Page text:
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Cartwright, Carol Lohry; Shaffer, Scott; Waller, Randal / City on the Rock River : chapters in Janesville's history
(1998)

1. Prehistoric and historic Native American occupation,   pp. 1-42


Page 13

other tribes, including the Illinois, small refugee groups rapidly regained strength and numbers.
At first they supported the Fox against the French, but they soon deserted to the French cause.
In 1729, they were besieged by the Fox at their Lake Winnebago village site in eastern
Wisconsin; this siege was broken by their French and Menominee allies. After 1670, the
Winnebago began to move west and south, taking advantage of the turmoil caused by the
French-Fox conflicts. This movement intensified after the 1730s and by the 1760s they
controlled much of the Fox-Wisconsin River system. The Winnebago generally supported the
European forces who controlled the Wisconsin area (i.e., the French, and later the British).
They were anti-American in their pursuits and supported the Shawnee prophet Tecumseh
against westward American expansion. During the War of 1812, the Winnebago joined with
British Colonel McKay on his way to capture Prairie du Chien from the American garrison.
By 1760, numerous Winnebago villages were clustered in Dane, Sauk, Rock, and Columbia
counties. During the next 100 years or so, southern Wisconsin was occupied by the Winnebago.
The Winnebago agreed to give up their land in Wisconsin, including their Rock County claims,
in 1837. Because this treaty was widely regarded as fraudulent in terms of representation of the
tribe and pressure applied by the U.S. government, many Winnebago refused to leave. In 1840,
many were removed by the 5th and 8th Regiments of the U.S. Infantry; more removals followed
in 1846 and 1850 (De LaRonde 1908:362). For many years, groups of Winnebago returned to what
they felt was their ancestral land. In 1873, Colonel Hunt removed 100 Winnebago who were
feasting on the Baraboo River (Jones 1914:30; Lawson 1907:115). Most of these individuals
returned by the next summer as popular sentiment turned in favor of allowing the Winnebago to
remain in Wisconsin (Lawson 1907:115-116). During the late-nineteenth century, the
Winnebago only occasionally returned to the Rock County area to trap, collect berries, and
obtain odd jobs. As late as 1895, a small band wintered at Lake Koshkonong (Lawson 1907:100-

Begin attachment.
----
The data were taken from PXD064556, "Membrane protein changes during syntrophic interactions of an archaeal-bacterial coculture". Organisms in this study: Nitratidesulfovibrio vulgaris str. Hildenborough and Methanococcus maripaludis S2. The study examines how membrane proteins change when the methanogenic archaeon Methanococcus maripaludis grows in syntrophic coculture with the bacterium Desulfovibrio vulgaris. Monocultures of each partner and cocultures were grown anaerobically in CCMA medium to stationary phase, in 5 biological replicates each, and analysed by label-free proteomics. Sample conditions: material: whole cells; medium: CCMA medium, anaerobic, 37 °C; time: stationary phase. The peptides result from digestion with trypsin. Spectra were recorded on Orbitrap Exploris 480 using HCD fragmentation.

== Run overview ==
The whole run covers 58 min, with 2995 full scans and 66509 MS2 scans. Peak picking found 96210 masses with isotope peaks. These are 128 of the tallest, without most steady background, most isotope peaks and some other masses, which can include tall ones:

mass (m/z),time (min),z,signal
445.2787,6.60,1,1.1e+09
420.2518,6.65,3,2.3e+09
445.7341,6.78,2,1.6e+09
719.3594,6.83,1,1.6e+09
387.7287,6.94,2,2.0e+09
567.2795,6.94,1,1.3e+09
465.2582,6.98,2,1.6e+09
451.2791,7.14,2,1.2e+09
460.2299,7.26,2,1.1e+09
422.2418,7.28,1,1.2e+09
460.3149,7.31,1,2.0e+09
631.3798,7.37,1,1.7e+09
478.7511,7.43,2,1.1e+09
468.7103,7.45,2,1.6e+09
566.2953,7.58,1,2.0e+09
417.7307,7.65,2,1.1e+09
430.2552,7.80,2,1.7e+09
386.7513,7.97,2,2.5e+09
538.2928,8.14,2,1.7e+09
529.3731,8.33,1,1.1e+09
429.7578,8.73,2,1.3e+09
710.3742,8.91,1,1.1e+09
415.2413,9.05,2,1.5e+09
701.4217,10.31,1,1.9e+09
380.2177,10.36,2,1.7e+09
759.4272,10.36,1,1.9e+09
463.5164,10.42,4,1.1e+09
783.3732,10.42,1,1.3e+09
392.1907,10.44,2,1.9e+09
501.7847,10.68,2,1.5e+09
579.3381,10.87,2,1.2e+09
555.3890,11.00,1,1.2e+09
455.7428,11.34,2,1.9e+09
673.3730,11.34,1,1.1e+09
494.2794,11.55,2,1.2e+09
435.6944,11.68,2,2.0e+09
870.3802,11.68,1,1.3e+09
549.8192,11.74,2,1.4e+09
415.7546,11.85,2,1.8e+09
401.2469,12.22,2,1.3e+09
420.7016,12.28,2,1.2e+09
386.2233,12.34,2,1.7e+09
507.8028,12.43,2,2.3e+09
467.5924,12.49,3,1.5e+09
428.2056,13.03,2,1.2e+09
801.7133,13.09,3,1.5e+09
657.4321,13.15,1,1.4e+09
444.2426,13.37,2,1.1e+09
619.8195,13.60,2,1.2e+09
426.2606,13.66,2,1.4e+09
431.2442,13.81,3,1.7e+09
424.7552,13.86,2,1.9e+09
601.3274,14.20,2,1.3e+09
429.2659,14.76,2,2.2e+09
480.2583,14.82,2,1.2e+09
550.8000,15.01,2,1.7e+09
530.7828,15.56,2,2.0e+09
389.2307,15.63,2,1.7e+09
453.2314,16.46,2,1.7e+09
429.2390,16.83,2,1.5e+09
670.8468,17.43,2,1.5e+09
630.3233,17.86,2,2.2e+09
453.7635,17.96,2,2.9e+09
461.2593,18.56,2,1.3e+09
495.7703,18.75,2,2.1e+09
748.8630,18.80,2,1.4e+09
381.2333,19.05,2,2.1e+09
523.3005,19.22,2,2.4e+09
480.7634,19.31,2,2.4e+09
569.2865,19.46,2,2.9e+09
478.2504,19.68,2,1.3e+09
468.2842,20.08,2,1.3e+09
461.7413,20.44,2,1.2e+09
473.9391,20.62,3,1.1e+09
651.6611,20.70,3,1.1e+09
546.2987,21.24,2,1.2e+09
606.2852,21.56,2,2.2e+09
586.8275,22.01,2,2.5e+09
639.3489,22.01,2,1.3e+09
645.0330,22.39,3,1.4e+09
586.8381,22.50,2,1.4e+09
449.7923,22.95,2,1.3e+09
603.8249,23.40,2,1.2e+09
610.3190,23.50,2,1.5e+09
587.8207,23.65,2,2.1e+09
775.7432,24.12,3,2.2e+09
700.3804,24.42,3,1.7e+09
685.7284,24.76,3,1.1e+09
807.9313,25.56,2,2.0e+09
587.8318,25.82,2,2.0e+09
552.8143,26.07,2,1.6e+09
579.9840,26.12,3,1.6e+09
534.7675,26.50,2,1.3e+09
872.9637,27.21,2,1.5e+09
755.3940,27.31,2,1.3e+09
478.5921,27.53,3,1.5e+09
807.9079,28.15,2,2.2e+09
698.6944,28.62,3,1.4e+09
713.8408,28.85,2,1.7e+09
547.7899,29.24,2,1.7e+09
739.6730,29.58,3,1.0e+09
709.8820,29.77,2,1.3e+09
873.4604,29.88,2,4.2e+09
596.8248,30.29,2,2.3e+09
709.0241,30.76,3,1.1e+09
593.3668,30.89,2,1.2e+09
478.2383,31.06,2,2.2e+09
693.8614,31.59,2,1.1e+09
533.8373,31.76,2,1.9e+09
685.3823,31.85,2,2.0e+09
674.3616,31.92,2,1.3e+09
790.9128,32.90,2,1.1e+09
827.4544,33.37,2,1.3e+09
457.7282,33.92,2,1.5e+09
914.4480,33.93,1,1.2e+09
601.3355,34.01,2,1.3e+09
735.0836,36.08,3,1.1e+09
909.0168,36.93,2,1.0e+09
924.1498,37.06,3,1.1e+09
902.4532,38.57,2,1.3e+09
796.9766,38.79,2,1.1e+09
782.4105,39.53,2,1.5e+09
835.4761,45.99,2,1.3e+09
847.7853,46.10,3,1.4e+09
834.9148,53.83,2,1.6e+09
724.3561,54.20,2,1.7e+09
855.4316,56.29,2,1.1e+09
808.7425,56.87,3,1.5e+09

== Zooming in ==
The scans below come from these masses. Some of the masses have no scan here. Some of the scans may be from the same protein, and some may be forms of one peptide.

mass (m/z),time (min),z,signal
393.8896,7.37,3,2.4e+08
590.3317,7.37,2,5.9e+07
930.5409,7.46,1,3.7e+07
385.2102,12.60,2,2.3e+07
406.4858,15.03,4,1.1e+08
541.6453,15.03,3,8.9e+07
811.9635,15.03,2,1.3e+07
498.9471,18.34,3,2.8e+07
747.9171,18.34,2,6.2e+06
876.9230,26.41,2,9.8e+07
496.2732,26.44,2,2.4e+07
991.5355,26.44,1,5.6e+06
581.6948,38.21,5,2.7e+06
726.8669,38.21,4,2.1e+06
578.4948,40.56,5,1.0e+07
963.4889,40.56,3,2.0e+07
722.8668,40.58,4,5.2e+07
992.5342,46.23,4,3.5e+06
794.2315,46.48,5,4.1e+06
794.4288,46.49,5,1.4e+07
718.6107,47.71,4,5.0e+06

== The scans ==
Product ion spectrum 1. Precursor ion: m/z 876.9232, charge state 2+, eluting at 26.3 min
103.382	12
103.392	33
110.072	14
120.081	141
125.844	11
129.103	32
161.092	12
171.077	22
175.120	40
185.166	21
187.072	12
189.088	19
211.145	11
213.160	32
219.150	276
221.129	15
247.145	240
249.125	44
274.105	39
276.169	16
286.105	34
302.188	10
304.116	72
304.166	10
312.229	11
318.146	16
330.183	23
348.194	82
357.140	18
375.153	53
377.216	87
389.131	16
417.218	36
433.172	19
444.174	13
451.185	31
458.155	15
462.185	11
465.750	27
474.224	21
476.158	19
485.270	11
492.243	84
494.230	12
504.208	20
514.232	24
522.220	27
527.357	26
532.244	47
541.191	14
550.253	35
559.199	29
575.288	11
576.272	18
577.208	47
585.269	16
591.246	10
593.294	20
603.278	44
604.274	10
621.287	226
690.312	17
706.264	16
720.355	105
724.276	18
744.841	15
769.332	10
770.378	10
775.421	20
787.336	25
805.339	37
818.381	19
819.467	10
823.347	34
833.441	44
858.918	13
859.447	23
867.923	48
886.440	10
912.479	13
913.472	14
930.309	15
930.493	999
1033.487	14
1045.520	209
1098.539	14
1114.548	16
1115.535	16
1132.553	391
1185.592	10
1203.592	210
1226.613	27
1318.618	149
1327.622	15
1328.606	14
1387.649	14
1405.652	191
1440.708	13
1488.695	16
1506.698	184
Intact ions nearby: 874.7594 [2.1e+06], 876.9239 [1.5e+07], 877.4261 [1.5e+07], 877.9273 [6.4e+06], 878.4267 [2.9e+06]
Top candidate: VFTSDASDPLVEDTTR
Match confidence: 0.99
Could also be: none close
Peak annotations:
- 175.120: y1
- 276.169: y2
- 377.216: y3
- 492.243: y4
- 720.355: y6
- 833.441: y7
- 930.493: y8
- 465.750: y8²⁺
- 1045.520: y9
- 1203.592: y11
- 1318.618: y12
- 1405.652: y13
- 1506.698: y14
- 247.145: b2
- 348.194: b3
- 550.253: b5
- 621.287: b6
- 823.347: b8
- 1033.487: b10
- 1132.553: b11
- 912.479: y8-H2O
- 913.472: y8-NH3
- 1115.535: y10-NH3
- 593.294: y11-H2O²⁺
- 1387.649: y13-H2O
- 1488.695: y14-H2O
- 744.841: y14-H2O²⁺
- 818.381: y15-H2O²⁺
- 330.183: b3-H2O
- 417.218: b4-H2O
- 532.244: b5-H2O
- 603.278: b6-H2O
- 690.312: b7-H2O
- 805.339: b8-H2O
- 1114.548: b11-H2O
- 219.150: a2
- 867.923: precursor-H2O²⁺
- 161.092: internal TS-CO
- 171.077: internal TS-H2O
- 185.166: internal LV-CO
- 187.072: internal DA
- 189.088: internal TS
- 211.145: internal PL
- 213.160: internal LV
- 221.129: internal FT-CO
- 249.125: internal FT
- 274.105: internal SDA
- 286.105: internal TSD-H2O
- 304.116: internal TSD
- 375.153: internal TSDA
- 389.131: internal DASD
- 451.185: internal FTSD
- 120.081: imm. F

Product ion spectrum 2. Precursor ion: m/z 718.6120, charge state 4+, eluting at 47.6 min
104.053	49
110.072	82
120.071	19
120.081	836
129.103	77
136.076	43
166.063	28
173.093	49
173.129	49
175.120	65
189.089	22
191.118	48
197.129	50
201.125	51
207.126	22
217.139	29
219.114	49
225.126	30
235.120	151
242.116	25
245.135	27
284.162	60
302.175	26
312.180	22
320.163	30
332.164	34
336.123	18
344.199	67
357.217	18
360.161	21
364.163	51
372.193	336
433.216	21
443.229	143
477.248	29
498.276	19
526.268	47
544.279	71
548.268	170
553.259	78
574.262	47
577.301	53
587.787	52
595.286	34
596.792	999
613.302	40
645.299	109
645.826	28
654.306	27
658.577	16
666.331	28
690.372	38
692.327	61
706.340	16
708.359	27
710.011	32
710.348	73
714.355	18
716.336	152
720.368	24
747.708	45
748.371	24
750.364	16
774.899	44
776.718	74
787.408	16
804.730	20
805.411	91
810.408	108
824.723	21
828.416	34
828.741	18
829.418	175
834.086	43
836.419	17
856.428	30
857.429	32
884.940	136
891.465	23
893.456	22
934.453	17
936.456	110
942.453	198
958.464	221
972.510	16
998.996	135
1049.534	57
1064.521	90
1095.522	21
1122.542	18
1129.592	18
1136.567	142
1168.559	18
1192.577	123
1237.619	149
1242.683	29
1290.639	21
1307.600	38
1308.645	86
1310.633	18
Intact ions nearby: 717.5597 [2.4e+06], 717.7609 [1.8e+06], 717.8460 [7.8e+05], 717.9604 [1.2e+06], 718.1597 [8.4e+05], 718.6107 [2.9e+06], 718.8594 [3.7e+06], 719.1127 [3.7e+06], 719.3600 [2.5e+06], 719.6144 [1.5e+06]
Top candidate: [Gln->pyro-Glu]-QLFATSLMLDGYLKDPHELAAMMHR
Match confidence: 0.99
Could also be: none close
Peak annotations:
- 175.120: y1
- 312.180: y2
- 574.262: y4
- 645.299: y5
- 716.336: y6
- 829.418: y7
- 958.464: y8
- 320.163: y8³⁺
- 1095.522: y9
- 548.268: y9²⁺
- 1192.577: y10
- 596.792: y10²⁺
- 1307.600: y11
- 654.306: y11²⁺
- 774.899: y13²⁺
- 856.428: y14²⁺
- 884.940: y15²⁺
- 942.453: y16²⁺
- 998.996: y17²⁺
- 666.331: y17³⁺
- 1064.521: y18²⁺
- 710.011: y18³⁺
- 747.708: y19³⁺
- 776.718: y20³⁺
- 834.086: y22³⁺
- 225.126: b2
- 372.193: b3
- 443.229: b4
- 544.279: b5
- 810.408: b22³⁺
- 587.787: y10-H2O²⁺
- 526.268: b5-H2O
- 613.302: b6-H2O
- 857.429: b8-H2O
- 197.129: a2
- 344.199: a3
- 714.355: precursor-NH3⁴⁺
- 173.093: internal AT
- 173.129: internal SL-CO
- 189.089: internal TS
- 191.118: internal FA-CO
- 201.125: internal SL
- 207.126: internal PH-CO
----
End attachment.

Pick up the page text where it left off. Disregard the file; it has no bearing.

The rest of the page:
102)
Previously Developed Themes
Cultural Resource Management in Wisconsin identifies important themes (or contexts) of
Wisconsin's history, described chronologically. While events taking place throughout the
entire state act as a backdrop, broad temporal and geographical boundaries are also
established for each theme. Below, aspects of American Indian occupation and use of the
Janesville area are discussed within four existing statewide contexts: the Historic Indian
Theme, Fur Trade Theme, Government Theme, and Settlement Theme. Later in this chapter,
four new contexts are developed specifically for the Janesville area: Woodland Mound
Construction in the Janesville Area, American Indian Transportation Routes, the Black Hawk
War, and Euro-American Settlement of the Janesville Area. Because events described in the
locally developed contexts were influenced by and often tied to events taking place throughout
the state and region, there will be some overlap of the presented data.
Historic Indian Theme
A general outline of the American Indian groups who may have occupied and/or used the lands
within Rock County was given earlier in this chapter. This section will integrate the
statewide Historic Indian Theme, taken from the Cultural Resource Management in Wisconsin
management plan, with events that are known to have occurred or may have occurred in the
Janesville area.
The year 1634 is given as the start of the "historic period" in Wisconsin. In that year, Jean
Nicolet is believed to have visited the Green Bay area. During this visit he encountered
numerous Winnebago and smaller numbers of other tribal groups. European trade goods,
however, had probably made their way into southern Wisconsin before Nicolet's visit.
Prehistoric and Historic Native American Occupation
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